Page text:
Mac and Cheese with Pancetta and Peas

Organic macaroni and cheese is pretty much always in my cupboard: it’s an easy, delicious treat I can cook up when we happen to be low on fresh food. Lately I have discovered that I really enjoy “embellishing” boxed macaroni and cheese. So when the folks from Horizon asked me to come up with an … Read more

Tomato Basil Socca Pizza

A bunch of bloggers whose work I adore have come out with cookbooks lately. One such blogger is Erin Alderson of the blog Naturally Ella. Her brand new book is called The Homemade Flour Cookbook: The Home Cook’s Guide to Milling Nutritious Flours and Creating Delicious Recipes with Every Grain, Legume, Nut, and Seed from A-Z.

The Homemade Flour Cookbook | healthy green kitchen

This book is based on the very cool concept that you can easily make your own fresh and nutritious flours at home. As much as I love to cook and bake, making my own flours isn’t something I’ve delved into much before (apart from blending oats to make oat flour), mostly because I assumed you needed special equipment (like a grain mill). While Erin does recommend investing in a grain mill, it turns out that you can do quite a lot more than make oat flour with a high-powered blender (which I already own). You can also mill some flours in a coffee grinder!

In this book, Erin not only delves into all the different ways you can make your own wholesome flours from different grains (including gluten-free grains), legumes, nuts and seeds, she also shares 100 very yummy-looking recipes that utilize the various fresh flours. The photos in the book, taken by Erin, are beautiful.

The Homemade Flour Cookbook | healthy green kitchen

Because I have a big stash of dried chickpeas, I decided to try my hand at grinding chickpea flour in my blender. I was pretty skeptical about it working at first: chickpeas are so hard! After a minute or two the flour still looked like small rocks, but I played around with a few of the settings on my Blendtec and found that at #3, the chickpeas turned to a fine powder after another few minutes. Hooray!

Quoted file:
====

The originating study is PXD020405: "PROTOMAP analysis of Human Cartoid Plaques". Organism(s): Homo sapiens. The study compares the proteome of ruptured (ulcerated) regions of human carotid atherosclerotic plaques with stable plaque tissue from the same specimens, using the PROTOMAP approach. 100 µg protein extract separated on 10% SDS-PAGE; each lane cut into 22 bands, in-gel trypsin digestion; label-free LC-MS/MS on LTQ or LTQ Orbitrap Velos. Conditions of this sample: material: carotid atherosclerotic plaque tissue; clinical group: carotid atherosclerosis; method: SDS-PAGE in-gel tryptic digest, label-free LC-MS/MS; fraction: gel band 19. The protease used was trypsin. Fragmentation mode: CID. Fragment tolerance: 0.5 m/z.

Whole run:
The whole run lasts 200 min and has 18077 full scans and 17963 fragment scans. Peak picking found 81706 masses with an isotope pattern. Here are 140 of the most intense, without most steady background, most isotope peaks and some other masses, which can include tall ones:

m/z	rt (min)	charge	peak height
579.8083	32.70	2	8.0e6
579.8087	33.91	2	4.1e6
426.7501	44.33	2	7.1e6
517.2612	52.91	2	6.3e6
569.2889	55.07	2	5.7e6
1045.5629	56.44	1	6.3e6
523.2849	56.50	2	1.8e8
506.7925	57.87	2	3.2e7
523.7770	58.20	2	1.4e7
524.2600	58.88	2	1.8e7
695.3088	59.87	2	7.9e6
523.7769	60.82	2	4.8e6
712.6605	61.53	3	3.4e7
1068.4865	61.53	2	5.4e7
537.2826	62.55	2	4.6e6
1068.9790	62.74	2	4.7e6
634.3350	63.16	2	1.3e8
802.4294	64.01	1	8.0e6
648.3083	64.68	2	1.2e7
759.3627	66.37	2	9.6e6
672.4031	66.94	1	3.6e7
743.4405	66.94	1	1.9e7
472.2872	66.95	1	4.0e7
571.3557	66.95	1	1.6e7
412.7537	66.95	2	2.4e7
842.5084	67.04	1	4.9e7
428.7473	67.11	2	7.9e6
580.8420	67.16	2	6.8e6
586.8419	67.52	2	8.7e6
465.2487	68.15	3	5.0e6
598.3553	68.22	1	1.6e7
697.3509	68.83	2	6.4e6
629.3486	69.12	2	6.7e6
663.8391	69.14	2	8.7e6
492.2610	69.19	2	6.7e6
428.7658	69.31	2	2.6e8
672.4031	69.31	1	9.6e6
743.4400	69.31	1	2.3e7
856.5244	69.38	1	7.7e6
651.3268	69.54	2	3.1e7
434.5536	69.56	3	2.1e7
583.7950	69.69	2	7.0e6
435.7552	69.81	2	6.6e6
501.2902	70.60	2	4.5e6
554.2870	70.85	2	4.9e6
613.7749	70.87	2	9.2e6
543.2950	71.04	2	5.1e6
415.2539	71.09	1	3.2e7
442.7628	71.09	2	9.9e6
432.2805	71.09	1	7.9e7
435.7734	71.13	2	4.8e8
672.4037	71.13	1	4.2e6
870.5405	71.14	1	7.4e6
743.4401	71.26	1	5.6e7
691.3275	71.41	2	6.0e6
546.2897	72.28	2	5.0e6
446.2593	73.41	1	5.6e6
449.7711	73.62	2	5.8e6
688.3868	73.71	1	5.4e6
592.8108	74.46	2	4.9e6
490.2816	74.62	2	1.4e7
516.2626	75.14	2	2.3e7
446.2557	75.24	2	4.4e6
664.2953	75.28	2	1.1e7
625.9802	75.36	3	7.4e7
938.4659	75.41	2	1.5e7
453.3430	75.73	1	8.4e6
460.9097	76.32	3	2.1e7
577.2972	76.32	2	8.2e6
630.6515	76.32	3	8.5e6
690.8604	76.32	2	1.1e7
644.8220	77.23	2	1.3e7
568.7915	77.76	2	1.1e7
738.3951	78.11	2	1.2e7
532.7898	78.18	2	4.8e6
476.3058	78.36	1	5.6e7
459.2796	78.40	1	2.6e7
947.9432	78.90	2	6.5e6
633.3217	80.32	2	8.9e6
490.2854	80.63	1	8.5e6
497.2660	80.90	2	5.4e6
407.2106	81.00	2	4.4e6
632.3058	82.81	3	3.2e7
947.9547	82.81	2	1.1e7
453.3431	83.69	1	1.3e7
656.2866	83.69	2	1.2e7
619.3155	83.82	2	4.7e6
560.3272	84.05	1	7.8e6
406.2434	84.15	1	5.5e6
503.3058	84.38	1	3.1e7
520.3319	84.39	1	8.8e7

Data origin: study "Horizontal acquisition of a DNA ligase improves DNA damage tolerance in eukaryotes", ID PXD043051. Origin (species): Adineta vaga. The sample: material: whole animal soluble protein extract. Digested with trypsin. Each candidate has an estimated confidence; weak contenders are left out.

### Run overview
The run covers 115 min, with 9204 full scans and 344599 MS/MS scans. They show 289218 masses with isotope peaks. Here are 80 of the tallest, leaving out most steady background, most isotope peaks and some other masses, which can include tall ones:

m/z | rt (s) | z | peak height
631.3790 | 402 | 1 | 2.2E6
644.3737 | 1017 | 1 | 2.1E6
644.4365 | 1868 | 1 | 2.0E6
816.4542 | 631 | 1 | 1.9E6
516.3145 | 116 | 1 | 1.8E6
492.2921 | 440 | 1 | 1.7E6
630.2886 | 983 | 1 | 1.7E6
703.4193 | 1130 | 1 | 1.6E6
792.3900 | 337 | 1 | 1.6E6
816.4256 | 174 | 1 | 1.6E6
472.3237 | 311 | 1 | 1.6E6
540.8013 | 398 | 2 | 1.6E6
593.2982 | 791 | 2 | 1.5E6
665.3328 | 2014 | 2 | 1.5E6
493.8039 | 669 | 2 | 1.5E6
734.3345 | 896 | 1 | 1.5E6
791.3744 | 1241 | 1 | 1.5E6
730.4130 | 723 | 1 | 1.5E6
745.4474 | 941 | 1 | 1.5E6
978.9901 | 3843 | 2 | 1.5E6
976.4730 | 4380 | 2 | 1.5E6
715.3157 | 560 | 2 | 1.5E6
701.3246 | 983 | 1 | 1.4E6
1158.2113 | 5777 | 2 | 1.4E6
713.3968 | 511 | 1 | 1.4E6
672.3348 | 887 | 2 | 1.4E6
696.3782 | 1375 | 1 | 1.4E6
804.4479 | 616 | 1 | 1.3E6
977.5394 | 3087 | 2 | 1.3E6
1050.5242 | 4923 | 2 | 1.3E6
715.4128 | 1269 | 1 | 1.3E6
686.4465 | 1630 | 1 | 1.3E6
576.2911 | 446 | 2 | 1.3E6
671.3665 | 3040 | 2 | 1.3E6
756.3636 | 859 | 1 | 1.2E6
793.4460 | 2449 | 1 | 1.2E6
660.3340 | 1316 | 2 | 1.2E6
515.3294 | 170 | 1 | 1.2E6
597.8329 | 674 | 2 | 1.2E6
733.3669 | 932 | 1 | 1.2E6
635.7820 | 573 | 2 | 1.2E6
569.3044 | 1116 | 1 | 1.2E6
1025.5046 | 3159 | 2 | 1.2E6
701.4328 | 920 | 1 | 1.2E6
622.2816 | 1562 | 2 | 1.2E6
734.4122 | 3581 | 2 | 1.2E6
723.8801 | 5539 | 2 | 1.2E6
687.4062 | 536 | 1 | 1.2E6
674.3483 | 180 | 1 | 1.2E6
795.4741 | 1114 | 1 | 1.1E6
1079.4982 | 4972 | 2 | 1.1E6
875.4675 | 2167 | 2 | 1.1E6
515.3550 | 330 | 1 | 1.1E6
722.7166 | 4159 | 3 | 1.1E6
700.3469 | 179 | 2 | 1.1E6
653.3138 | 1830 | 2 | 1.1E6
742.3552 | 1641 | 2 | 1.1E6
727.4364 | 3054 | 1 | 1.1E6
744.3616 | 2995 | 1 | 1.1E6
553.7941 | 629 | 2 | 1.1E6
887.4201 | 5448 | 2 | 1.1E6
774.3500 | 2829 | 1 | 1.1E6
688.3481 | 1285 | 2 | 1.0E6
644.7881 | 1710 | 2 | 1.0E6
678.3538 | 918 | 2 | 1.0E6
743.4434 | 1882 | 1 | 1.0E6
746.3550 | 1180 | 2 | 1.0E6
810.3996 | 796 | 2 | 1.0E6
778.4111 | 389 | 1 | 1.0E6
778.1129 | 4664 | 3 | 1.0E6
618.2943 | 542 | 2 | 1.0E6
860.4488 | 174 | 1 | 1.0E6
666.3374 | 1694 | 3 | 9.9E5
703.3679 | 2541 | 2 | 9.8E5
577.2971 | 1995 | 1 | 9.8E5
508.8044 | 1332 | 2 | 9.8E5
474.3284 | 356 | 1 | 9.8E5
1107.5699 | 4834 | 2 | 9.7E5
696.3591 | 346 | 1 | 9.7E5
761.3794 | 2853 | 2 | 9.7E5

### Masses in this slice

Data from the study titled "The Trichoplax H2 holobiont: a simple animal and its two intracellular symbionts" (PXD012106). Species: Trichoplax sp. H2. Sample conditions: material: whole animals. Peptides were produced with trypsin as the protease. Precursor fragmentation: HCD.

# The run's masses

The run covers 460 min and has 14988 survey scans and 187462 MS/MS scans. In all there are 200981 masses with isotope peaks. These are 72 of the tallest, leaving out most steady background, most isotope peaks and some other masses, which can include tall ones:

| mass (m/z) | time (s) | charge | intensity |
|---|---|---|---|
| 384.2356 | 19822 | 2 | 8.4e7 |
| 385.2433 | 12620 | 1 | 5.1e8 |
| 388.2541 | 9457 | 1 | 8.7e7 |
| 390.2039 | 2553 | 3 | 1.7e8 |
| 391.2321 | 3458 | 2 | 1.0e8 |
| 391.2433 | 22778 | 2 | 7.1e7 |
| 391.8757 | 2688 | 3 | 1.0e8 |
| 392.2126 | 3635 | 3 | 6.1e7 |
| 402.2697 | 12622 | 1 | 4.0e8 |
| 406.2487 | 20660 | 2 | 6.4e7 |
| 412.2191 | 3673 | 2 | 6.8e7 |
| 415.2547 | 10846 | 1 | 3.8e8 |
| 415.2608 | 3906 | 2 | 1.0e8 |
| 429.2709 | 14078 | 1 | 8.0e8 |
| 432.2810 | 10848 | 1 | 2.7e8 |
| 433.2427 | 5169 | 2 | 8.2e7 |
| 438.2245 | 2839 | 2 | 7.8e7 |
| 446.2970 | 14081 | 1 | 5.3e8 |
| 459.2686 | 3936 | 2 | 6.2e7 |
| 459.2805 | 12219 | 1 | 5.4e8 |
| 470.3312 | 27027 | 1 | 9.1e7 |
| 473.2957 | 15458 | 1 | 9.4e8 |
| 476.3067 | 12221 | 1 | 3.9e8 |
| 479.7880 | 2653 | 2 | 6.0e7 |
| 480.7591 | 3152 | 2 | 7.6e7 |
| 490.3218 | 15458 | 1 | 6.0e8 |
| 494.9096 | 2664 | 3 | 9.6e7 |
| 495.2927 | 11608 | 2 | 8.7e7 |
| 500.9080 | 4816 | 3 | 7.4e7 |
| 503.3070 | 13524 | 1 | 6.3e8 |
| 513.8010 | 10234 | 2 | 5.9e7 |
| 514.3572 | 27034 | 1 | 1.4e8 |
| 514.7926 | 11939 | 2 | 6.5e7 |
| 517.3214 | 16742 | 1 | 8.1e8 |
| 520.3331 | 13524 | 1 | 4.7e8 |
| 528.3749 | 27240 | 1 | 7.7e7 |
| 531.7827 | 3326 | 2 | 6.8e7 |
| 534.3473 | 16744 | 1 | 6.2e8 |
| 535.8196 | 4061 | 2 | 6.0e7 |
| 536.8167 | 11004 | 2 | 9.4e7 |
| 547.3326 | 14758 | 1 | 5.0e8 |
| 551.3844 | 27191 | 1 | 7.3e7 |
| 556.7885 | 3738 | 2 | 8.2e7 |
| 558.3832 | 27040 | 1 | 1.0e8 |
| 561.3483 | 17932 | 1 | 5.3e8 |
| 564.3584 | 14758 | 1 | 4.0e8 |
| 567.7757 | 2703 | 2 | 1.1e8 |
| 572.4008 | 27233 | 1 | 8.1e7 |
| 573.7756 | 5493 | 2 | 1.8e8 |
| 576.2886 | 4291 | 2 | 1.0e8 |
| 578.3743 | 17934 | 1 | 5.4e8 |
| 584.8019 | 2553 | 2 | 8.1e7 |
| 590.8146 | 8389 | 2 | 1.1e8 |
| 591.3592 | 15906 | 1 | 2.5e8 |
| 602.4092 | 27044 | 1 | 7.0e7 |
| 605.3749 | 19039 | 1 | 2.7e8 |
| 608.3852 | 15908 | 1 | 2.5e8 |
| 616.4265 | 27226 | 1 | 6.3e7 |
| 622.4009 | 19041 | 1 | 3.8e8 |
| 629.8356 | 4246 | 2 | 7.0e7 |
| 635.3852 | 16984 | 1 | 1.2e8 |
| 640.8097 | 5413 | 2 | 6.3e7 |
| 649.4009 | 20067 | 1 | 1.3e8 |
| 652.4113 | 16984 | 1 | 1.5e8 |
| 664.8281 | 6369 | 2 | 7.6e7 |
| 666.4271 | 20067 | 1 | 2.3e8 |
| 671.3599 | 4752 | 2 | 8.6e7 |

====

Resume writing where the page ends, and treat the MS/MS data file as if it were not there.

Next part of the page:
chickpea flour in blender | healthy green kitchen

I used my chickpea flour to make Erin’s recipe for Tomato Basil Socca Pizza. Socca is a flatbread that’s a specialty of Nice, France. I’ve never had socca but I know it has a reputation for being very tasty. I was happy for the inspiration to make it (I’d been meaning to try it ever since seeing this recipe on David Lebovitz’ blog ages ago).

Socca is so simple to make: all you need is the chickpea flour, water, olive oil, and salt. You soak these together for an hour, then you cook the batter in a hot oiled skillet under a broiler.

chickpea flour soaking | healthy green kitchen

I’ve purchased chickpea flour in the past and used it in gluten-free baking. It always had this odd, very bean-y flavor to me, which I didn’t love. I have to say that my fresh chickpea flour didn’t taste “off” at all: I really loved it in this base for an easy pizza. So while you can definitely use store-bought chickpea flour in this recipe, I recommend trying to make your own if you can because it’s fresher and really does have a different, milder flavor.